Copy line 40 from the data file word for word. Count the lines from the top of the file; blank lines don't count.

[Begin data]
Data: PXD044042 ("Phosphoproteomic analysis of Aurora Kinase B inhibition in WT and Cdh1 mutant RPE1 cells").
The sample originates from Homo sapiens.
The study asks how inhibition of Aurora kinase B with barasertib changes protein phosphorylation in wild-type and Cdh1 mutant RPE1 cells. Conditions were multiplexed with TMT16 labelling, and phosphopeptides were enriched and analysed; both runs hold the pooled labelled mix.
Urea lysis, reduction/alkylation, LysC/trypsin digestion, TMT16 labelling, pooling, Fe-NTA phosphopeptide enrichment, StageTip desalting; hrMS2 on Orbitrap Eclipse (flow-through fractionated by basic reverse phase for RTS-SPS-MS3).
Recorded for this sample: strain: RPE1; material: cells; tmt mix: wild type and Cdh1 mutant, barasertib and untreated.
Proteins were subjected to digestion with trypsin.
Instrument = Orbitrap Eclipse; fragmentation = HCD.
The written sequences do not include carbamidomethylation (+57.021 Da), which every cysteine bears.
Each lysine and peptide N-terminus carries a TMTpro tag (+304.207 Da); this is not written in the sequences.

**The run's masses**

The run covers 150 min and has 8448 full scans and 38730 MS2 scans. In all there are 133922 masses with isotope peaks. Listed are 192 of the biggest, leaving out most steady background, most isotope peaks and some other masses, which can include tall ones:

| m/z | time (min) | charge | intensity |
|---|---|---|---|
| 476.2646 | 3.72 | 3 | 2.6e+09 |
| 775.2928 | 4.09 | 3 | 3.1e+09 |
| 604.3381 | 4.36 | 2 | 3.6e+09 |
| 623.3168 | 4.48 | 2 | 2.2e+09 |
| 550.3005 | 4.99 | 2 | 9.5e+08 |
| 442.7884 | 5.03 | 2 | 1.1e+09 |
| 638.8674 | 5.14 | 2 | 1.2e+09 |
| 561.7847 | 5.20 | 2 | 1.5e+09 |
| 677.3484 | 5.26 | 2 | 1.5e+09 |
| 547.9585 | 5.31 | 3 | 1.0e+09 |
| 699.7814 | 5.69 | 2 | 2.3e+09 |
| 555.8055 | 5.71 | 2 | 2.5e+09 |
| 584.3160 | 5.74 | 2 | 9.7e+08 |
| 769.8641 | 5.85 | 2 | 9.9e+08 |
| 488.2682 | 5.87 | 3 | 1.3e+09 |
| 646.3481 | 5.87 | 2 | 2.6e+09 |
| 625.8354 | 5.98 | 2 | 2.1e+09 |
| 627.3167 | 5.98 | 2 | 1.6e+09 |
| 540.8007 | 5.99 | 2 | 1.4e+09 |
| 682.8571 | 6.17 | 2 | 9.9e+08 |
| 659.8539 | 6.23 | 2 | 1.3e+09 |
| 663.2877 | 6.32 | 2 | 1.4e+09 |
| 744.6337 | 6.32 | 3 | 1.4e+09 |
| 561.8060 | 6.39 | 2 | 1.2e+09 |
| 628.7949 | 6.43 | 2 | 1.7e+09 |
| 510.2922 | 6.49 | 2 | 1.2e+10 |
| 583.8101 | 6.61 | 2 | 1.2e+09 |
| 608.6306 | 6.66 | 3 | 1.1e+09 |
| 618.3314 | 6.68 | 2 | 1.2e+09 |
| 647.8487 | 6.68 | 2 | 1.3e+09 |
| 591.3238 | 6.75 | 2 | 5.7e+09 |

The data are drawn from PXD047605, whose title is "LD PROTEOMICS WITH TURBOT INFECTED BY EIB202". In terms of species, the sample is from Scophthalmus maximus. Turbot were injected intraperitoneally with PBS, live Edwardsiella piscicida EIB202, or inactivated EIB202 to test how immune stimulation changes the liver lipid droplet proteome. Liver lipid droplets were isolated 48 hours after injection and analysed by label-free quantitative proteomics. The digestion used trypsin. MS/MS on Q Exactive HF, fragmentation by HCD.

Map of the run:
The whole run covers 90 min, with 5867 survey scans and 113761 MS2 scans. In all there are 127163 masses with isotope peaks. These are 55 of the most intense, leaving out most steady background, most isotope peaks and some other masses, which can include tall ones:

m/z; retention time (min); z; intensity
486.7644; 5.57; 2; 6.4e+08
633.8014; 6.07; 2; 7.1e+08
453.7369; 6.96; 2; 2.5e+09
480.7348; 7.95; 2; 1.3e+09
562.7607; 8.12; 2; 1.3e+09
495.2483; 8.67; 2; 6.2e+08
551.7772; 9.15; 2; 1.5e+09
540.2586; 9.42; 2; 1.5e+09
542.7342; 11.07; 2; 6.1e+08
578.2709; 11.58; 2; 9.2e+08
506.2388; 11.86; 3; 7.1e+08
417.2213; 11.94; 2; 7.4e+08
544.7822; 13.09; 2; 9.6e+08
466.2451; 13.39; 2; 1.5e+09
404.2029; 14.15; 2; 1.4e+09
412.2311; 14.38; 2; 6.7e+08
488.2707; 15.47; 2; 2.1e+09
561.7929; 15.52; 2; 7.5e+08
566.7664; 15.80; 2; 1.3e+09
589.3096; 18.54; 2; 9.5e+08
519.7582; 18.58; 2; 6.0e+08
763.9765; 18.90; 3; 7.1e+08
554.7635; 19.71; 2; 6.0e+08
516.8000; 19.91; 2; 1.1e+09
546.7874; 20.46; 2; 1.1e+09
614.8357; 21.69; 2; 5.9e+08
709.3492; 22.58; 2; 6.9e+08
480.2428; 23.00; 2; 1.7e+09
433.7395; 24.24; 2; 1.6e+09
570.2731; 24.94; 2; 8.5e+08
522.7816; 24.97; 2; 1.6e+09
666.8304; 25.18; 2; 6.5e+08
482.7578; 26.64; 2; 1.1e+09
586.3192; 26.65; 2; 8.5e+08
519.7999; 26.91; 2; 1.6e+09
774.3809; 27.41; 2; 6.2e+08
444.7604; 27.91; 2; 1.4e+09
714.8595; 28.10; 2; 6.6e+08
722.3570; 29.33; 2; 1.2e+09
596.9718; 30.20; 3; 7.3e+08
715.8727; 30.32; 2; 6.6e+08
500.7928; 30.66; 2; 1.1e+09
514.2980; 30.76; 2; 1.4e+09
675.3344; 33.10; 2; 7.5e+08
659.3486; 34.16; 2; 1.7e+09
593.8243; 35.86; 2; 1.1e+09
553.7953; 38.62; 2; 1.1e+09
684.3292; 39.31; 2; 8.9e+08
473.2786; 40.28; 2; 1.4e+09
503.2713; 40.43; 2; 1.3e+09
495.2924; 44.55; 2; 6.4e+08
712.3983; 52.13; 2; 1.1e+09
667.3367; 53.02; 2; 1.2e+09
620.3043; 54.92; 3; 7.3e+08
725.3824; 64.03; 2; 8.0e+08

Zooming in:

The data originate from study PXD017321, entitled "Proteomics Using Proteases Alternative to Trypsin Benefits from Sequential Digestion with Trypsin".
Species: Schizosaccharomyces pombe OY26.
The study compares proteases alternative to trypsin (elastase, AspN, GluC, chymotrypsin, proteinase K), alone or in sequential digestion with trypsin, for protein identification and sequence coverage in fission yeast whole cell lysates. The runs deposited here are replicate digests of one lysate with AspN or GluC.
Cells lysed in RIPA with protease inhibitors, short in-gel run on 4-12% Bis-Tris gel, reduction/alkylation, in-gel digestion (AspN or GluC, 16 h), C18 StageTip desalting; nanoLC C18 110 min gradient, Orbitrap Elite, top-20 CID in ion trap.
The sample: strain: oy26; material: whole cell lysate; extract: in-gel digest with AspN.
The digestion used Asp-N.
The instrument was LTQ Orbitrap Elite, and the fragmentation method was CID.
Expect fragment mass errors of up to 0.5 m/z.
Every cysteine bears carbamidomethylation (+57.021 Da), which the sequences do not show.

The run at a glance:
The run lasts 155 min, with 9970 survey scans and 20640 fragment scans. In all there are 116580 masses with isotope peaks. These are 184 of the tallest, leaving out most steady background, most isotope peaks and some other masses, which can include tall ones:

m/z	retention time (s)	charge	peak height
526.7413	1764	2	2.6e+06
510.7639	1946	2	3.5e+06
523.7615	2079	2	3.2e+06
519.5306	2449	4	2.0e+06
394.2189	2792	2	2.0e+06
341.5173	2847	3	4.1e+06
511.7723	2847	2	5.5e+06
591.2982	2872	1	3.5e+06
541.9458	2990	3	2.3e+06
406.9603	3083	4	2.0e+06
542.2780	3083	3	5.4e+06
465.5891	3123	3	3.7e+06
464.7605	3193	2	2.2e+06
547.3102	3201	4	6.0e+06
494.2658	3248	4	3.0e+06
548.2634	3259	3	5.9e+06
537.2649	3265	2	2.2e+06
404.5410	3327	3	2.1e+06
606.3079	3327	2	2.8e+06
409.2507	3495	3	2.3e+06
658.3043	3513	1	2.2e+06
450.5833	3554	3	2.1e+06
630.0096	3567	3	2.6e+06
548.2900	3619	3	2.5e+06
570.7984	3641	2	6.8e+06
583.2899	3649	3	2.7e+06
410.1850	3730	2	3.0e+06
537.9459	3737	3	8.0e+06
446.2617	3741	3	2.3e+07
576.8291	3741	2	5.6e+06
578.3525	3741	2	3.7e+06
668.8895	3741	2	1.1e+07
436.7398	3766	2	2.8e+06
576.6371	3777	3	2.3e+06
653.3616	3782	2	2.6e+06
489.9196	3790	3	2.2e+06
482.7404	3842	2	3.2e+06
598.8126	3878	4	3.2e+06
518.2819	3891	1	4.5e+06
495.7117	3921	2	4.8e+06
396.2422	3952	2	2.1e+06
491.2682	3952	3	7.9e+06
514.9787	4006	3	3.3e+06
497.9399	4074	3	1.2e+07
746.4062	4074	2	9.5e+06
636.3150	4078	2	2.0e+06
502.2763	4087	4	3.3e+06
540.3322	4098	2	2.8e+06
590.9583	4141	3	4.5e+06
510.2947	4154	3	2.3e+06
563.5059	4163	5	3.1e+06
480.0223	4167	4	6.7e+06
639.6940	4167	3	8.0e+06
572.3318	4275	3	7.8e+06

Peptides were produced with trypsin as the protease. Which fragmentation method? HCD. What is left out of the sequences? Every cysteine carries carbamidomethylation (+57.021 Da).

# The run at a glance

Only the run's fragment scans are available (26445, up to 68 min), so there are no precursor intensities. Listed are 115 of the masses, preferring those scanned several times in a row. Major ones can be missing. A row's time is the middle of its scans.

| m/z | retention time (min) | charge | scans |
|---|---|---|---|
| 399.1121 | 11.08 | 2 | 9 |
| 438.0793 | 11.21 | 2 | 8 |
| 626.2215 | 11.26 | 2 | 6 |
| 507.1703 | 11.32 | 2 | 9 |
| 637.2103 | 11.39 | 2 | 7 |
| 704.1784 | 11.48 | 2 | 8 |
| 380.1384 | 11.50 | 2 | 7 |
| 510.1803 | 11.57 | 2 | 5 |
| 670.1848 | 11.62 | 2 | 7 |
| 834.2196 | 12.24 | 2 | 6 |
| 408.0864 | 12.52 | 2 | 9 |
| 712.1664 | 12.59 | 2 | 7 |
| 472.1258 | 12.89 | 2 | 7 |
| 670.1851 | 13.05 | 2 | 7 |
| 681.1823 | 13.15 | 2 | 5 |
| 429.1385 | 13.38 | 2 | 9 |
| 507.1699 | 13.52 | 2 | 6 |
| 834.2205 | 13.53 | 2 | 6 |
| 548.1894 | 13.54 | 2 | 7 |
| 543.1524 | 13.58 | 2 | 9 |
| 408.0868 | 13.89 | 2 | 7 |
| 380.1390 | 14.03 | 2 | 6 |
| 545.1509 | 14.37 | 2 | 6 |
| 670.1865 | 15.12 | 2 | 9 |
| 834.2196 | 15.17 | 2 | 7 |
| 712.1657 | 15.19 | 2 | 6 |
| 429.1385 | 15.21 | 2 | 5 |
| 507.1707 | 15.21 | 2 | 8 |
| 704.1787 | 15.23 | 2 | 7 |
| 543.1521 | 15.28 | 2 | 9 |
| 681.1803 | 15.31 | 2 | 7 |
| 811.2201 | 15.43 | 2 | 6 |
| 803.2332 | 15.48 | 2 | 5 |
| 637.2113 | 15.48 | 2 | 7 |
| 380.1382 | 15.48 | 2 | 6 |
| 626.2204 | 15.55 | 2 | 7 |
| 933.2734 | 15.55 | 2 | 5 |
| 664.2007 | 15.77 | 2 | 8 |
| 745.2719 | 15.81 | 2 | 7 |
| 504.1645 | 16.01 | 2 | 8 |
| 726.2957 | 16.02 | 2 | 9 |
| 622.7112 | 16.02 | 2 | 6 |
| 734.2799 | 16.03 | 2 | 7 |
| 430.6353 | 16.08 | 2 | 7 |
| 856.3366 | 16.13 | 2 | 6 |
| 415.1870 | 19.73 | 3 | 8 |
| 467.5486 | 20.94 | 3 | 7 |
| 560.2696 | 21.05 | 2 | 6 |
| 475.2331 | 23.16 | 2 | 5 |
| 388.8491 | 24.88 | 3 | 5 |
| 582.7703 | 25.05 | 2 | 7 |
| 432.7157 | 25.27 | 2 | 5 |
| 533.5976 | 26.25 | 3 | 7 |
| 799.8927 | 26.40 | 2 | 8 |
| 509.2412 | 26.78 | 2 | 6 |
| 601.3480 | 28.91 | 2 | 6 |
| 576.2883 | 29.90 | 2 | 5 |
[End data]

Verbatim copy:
| 583.8101 | 6.61 | 2 | 1.2e+09 |